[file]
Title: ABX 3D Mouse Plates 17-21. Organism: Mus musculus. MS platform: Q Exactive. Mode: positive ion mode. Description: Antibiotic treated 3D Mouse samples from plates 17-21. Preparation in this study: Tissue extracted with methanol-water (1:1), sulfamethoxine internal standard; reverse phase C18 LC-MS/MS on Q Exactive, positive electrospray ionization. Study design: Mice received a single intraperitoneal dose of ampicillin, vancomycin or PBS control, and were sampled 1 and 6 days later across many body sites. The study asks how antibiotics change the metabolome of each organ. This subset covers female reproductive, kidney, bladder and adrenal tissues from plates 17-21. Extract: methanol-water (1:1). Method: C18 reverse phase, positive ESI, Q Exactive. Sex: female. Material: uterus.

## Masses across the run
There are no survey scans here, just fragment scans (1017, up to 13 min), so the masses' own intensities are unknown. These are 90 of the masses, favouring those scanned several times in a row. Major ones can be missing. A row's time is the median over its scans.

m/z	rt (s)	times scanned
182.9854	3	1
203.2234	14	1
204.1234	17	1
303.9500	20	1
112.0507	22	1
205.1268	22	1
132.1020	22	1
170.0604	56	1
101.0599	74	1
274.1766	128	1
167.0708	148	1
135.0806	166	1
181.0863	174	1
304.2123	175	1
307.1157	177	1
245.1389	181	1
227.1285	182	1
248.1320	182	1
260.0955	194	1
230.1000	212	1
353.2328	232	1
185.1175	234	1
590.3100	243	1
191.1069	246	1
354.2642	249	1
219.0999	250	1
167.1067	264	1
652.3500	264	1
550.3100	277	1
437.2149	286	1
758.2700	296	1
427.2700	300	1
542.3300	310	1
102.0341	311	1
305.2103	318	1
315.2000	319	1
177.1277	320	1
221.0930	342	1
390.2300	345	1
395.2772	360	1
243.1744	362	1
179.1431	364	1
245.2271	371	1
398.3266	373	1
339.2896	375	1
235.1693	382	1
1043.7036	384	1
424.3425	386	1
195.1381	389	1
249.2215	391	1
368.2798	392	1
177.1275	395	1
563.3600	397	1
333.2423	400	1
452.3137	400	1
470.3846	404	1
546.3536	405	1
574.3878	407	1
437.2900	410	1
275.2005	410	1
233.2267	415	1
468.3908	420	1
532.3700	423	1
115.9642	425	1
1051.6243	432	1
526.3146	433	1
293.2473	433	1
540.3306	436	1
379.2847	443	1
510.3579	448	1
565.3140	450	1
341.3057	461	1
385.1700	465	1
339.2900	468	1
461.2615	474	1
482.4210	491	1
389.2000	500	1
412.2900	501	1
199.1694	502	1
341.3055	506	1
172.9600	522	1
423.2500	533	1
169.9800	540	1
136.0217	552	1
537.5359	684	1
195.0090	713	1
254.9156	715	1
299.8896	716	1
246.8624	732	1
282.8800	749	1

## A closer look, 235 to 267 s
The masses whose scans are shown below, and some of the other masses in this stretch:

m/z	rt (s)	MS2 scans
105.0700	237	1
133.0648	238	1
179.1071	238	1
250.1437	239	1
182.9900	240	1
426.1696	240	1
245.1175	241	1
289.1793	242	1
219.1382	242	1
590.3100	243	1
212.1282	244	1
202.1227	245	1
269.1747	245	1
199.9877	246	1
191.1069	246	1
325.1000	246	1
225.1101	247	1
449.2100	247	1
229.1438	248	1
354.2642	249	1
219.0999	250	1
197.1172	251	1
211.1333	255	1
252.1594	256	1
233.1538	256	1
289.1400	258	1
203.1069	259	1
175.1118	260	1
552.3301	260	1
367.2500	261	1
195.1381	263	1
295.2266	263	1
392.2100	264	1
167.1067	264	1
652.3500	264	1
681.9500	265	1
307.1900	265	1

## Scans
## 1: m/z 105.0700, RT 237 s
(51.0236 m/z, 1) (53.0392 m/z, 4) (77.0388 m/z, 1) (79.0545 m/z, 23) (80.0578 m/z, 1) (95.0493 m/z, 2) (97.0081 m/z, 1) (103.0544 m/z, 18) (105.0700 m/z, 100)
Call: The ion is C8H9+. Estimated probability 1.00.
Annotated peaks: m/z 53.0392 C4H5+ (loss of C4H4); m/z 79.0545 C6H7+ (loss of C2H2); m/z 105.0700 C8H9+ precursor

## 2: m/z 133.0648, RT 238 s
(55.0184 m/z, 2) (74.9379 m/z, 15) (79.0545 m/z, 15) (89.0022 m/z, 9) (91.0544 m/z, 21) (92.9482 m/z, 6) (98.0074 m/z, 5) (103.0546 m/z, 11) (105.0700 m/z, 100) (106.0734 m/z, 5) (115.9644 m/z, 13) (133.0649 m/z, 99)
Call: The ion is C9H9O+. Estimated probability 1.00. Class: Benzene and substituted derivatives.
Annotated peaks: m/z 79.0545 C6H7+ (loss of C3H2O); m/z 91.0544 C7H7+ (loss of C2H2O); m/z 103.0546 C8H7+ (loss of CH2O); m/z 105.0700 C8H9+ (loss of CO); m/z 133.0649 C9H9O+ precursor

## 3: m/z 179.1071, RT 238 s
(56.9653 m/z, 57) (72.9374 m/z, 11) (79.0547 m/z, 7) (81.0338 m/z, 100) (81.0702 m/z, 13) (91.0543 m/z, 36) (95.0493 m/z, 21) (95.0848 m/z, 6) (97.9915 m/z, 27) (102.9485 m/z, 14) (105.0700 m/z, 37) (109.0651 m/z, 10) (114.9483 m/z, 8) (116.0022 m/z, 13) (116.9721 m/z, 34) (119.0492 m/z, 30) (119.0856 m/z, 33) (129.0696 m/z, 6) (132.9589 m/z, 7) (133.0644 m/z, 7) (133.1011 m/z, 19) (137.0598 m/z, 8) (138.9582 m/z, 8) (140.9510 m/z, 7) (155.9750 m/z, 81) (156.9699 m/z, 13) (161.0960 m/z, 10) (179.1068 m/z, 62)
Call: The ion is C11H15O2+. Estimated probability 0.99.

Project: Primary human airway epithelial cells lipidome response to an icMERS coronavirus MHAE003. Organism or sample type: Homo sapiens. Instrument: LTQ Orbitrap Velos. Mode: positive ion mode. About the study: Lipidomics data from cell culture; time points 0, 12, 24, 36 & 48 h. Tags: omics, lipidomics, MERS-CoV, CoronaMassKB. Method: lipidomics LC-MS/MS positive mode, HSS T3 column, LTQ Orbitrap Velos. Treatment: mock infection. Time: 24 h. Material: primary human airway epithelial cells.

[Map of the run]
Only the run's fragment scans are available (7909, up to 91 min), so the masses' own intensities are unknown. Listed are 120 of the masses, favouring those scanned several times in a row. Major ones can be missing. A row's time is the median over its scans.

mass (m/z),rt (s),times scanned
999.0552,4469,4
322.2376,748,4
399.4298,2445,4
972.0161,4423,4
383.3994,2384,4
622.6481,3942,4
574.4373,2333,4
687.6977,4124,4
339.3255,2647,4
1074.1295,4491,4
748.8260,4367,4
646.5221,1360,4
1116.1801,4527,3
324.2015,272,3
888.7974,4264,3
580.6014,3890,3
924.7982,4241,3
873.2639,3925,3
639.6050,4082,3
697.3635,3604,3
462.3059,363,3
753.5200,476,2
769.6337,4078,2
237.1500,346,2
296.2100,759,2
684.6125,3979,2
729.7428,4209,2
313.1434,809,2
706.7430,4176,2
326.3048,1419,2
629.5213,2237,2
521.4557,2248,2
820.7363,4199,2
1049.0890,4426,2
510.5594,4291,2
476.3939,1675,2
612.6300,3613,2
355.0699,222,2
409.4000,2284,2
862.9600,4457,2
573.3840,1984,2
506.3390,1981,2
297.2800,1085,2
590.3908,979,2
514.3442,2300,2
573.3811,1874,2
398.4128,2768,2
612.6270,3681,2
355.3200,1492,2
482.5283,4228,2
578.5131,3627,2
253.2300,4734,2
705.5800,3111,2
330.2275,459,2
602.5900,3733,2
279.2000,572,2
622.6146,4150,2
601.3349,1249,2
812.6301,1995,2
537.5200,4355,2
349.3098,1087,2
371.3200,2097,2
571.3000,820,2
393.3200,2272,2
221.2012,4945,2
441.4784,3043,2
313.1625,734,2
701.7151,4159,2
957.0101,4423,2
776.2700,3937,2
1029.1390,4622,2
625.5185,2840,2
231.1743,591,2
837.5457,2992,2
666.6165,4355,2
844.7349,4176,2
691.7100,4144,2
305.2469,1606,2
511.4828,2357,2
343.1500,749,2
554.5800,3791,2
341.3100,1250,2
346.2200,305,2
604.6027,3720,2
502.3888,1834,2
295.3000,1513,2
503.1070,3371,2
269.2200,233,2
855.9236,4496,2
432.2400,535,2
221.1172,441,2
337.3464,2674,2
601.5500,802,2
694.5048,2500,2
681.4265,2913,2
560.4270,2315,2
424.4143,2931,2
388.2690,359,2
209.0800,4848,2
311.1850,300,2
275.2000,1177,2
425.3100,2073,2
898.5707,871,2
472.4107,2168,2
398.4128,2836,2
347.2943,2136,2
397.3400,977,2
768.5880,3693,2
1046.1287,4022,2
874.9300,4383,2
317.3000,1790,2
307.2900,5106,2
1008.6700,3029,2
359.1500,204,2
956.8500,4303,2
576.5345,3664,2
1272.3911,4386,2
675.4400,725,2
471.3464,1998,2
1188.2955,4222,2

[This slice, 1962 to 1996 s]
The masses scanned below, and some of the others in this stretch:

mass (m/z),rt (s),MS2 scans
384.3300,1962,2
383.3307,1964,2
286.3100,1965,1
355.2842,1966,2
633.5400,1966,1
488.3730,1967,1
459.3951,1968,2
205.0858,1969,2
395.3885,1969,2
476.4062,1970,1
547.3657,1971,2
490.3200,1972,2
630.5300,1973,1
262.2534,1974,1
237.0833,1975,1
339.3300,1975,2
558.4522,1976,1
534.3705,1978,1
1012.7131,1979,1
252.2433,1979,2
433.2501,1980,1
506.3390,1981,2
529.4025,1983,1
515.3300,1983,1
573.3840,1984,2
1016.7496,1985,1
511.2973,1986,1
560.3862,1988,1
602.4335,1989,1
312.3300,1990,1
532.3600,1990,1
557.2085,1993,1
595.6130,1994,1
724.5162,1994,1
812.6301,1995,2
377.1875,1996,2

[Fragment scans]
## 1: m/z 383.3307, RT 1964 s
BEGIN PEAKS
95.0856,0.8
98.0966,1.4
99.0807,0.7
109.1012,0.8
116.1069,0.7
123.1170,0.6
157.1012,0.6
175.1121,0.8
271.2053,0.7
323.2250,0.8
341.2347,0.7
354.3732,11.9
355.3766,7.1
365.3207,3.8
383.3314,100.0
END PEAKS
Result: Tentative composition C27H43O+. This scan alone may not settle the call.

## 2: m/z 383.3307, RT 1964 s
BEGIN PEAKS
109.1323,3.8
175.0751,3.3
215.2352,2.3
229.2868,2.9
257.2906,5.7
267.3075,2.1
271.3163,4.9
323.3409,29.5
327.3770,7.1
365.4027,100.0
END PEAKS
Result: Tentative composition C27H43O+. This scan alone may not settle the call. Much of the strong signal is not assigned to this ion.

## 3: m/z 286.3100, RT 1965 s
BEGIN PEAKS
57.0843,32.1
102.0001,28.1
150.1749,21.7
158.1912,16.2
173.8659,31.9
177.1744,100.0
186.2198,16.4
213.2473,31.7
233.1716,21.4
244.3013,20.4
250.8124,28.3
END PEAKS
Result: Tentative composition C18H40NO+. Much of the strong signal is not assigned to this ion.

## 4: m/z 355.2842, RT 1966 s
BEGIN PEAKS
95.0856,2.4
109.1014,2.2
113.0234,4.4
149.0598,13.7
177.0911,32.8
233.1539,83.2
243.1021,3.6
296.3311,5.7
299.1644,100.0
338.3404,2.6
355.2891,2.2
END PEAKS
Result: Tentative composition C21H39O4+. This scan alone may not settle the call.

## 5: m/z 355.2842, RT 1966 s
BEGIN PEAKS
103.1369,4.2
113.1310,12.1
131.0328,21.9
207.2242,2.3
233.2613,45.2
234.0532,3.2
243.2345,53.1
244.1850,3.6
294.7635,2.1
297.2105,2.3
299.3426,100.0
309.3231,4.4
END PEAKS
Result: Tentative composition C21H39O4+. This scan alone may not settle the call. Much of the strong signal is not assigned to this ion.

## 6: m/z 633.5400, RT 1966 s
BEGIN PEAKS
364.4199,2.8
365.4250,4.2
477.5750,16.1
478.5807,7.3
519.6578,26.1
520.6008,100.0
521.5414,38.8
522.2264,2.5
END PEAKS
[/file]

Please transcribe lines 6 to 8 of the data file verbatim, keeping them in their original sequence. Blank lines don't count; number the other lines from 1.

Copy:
203.2234	14	1
204.1234	17	1
303.9500	20	1